Get Started with SQL Server Containers
This tutorial shows you how to set up containers on SQL Server using WinDocks Community Edition.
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There's a lot of buzz about Docker containers, and Microsoft will soon release support in Windows Server 2016. The notion of containers for supporting SQL Server is new, and many DBAs understandably ask, "Why use containers?" The reasons are many:
Containers are fast, lightweight, ideally suited for destructive testing, and many can reduce their VM count by three to five times.
Containers allow a DBA to provide custom SQL Server images to developers and testers who use container tooling to self-service integrated environments.
Containers provide efficient support for integrated use of storage systems.
More efficient support for development and test, providing users self-service capability, all while reducing the number of VMs used, simplifying host maintenance, and delivering license savings are some of the reasons for the growing popularity of SQL Server containers.
Interestingly, Microsoft has been quiet on plans to support SQL Server in Windows Server 2016 containers. Earlier this year Microsoft demonstrated SQL Server Docker support using the future Linux based SQL Server, strongly suggesting that the SQL Server division will bypass Windows container support altogether. We understand why this would be the case, given some significant limitations in Microsoft's container design, and blogged about the design issues.
WinDocks installs on Windows 8.1, Windows 10, Windows Server 2012, and Windows Server2016, and supports all editions of SQL Server 2008 through SQL Server 2016.
Begin by installing the WinDocks Community Edition. It will detect and configure support for whatever SQL Server edition you have installed. To start the WinDocks daemon, open a Command Prompt as Administrator, and type:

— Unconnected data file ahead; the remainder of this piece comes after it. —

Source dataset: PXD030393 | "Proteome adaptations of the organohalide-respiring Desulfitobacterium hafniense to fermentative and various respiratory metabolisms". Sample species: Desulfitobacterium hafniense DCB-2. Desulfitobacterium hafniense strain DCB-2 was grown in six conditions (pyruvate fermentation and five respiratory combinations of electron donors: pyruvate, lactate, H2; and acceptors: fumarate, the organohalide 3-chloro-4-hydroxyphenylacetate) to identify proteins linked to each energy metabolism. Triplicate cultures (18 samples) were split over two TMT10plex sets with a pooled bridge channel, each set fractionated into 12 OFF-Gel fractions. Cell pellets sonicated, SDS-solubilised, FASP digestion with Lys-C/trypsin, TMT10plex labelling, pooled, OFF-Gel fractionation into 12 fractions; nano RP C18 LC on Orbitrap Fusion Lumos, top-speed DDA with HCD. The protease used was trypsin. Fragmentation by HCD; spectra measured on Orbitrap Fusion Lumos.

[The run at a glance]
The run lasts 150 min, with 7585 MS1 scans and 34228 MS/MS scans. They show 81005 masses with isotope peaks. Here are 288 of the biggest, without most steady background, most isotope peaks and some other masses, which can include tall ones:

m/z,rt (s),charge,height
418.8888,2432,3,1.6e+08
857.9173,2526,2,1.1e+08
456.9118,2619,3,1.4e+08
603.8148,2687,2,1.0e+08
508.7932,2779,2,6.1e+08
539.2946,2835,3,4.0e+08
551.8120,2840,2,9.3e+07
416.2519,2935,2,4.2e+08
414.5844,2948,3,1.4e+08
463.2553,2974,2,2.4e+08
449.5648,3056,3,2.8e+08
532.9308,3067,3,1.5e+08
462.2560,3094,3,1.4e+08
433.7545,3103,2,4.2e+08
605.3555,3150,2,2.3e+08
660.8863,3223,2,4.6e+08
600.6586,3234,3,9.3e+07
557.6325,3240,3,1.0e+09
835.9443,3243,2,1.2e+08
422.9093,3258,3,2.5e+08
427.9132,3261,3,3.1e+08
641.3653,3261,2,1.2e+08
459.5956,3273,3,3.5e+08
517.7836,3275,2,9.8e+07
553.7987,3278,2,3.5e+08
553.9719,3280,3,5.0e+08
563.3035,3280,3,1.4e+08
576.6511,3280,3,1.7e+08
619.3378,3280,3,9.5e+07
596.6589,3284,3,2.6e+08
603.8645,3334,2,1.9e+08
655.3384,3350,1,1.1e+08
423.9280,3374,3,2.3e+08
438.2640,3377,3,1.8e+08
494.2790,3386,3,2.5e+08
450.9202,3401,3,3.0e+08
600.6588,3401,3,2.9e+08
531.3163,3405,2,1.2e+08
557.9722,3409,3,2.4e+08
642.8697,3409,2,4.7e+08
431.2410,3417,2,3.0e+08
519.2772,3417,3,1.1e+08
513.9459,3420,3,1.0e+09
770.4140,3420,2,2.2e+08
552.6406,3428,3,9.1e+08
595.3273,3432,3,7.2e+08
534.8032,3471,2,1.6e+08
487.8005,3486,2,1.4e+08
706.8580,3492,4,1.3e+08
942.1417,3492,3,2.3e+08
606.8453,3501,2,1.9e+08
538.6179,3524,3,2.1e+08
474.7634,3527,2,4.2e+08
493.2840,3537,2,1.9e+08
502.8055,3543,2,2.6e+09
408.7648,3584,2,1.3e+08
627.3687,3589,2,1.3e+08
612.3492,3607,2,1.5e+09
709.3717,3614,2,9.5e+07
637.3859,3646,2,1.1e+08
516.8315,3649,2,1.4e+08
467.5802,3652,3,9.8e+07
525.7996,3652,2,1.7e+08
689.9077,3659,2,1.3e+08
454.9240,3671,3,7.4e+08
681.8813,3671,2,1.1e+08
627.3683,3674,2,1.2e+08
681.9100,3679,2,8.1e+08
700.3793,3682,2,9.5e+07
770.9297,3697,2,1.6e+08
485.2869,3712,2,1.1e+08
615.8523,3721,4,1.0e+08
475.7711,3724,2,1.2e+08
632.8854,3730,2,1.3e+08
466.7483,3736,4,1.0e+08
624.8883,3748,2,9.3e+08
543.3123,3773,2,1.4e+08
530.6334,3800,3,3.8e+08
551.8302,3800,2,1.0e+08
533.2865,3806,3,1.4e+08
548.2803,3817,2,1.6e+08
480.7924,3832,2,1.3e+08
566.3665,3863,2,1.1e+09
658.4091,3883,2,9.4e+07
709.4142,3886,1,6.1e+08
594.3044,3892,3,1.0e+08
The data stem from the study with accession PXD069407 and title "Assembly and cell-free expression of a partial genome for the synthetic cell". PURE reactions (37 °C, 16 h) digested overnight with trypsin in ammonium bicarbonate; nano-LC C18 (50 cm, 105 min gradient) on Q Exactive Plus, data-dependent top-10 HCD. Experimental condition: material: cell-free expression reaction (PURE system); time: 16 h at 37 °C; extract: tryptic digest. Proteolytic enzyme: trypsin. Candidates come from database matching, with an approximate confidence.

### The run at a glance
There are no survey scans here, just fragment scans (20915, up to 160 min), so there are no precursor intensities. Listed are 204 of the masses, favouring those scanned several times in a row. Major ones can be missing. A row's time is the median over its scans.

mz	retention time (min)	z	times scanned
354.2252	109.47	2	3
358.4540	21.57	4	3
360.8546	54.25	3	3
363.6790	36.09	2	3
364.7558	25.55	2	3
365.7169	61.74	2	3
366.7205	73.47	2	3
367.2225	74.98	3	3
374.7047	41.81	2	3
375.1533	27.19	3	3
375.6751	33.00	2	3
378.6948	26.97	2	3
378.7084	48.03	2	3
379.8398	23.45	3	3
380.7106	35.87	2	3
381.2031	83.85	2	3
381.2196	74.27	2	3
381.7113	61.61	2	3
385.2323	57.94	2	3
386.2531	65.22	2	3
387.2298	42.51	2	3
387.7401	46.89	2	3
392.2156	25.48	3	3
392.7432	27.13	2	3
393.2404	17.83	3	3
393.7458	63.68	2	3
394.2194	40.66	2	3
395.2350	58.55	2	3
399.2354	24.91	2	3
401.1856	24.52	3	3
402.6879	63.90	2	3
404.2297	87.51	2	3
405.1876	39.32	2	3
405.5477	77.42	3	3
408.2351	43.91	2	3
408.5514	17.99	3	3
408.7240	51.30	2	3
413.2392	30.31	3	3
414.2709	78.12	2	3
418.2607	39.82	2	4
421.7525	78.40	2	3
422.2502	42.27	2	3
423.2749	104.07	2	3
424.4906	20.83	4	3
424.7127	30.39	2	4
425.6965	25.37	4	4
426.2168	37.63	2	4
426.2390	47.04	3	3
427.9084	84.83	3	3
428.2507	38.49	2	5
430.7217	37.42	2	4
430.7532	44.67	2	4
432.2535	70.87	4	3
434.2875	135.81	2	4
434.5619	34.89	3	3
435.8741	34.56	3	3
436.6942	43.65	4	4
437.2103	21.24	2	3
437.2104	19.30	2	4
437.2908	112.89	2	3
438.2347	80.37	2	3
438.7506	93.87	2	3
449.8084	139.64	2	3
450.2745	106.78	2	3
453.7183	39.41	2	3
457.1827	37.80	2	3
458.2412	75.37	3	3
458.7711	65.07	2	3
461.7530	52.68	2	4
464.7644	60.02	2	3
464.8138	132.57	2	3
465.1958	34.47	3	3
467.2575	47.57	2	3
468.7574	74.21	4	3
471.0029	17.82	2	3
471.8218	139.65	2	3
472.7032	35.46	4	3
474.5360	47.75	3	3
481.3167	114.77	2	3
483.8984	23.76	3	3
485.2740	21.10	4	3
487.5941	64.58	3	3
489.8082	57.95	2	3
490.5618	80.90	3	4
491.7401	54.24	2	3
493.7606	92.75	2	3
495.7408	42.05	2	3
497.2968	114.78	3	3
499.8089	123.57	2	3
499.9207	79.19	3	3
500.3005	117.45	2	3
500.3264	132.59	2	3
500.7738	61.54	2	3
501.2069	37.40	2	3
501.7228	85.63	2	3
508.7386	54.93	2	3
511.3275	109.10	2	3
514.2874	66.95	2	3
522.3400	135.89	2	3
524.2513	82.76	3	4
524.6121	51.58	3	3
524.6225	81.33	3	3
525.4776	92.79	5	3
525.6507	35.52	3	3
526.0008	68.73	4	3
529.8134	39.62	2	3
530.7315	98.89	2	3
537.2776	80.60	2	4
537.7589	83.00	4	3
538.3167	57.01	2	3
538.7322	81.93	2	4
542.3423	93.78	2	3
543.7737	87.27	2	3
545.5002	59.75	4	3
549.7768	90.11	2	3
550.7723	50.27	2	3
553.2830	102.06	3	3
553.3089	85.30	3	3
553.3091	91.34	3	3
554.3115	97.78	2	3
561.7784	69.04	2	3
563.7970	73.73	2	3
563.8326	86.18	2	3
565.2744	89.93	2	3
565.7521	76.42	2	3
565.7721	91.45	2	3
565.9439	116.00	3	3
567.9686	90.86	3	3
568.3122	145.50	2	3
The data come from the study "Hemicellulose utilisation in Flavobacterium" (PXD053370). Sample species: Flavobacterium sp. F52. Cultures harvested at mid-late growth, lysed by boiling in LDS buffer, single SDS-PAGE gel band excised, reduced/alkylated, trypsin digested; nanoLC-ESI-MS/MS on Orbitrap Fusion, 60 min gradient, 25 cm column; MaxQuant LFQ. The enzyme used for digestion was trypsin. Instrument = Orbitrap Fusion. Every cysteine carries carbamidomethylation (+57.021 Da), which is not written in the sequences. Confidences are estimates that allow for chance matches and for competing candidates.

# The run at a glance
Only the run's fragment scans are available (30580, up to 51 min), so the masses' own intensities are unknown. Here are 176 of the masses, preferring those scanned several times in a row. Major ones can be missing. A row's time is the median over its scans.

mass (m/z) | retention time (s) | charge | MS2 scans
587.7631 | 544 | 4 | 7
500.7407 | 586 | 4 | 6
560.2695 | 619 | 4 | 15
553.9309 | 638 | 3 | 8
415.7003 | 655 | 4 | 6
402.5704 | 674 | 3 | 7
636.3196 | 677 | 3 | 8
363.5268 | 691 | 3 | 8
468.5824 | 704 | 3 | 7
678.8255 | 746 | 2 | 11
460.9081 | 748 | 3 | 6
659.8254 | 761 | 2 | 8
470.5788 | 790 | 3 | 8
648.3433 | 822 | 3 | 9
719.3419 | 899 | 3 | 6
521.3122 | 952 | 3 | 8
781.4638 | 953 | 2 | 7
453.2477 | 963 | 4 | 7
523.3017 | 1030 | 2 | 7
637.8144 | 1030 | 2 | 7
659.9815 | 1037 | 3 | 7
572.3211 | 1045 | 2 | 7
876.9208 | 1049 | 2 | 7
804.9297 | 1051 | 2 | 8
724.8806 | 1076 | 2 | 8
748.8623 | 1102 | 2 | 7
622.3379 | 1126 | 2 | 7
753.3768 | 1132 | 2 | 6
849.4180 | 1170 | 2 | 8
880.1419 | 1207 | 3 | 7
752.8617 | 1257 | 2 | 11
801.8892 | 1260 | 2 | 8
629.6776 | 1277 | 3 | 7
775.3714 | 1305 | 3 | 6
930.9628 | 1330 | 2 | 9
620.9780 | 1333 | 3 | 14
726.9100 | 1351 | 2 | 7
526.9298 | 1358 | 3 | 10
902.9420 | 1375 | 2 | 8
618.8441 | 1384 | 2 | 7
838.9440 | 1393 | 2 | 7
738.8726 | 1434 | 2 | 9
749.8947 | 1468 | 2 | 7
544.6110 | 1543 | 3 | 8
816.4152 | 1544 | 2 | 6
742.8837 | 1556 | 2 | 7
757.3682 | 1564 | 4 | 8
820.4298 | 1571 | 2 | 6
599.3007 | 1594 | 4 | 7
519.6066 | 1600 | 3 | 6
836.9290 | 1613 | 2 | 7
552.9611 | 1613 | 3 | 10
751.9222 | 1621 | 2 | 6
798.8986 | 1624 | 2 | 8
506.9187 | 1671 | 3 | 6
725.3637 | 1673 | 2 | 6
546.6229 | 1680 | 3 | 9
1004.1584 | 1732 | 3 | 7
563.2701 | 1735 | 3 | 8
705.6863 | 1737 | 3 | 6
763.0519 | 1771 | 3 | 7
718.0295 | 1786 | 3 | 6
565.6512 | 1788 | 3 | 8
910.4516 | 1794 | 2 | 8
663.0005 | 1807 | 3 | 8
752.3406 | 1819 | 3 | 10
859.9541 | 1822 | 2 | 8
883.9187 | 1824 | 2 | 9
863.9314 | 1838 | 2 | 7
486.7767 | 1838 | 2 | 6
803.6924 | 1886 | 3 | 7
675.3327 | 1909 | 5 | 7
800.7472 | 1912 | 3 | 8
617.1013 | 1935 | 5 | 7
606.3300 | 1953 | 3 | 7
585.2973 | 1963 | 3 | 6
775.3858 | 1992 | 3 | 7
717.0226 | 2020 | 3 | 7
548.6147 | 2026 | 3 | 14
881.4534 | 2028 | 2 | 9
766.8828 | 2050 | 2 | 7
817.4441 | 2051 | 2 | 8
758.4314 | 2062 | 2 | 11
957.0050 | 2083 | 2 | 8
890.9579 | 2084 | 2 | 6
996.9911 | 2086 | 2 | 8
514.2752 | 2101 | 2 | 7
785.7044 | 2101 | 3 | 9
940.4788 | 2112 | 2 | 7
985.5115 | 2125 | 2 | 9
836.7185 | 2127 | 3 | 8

>docker -H tcp://0.0.0.0:2375 -d
With the daemon running, open a second Command Prompt to use as the local client (Administrator rights are not needed for this), and enter:
The following exercises will be presented as a client running on the WinDocks host. The same operations can be performed remotely, but involves a more complex command syntax.
>docker -H=tcp://(ip.address.of.host):2375 images
Build a Custom SQL Server Image
WinDocks delivers SQL Server containers in seconds, along with Docker commands to streamline the use of SQL Server databases. This exercise introduces the use of ADDDB and MOUNTDB commands.
ADDDB copies a SQL Server database (with support for mdf, ndf, and ldf files) into a container. The database is attached when the container is started and detached when the container is stopped. Once the container is stopped, the container can be committed as a custom image for re-use. Once a custom image is created, it can be shared with a team and each member can quickly provision an instance for individual use.
MOUNTDB mounts a network hosted database (mdf, ndf, and ldf files). As with ADDDB, the database is attached when the container is started and detached when the container is stopped. The mount point is released when the container is stopped. A large database can be shared through the use of database cloning.
Using File Explorer open: c:\windocks\samples\TestADDDB folder to see a Dockerfile and the venture.mdf database. Open the Dockerfile using Notepad. Dockerfiles begin with a Source Image, followed by sequential instructions for copying, adding, and running commands. This Dockerfile uses the ADDDB command to copy the venture.mdf into the container.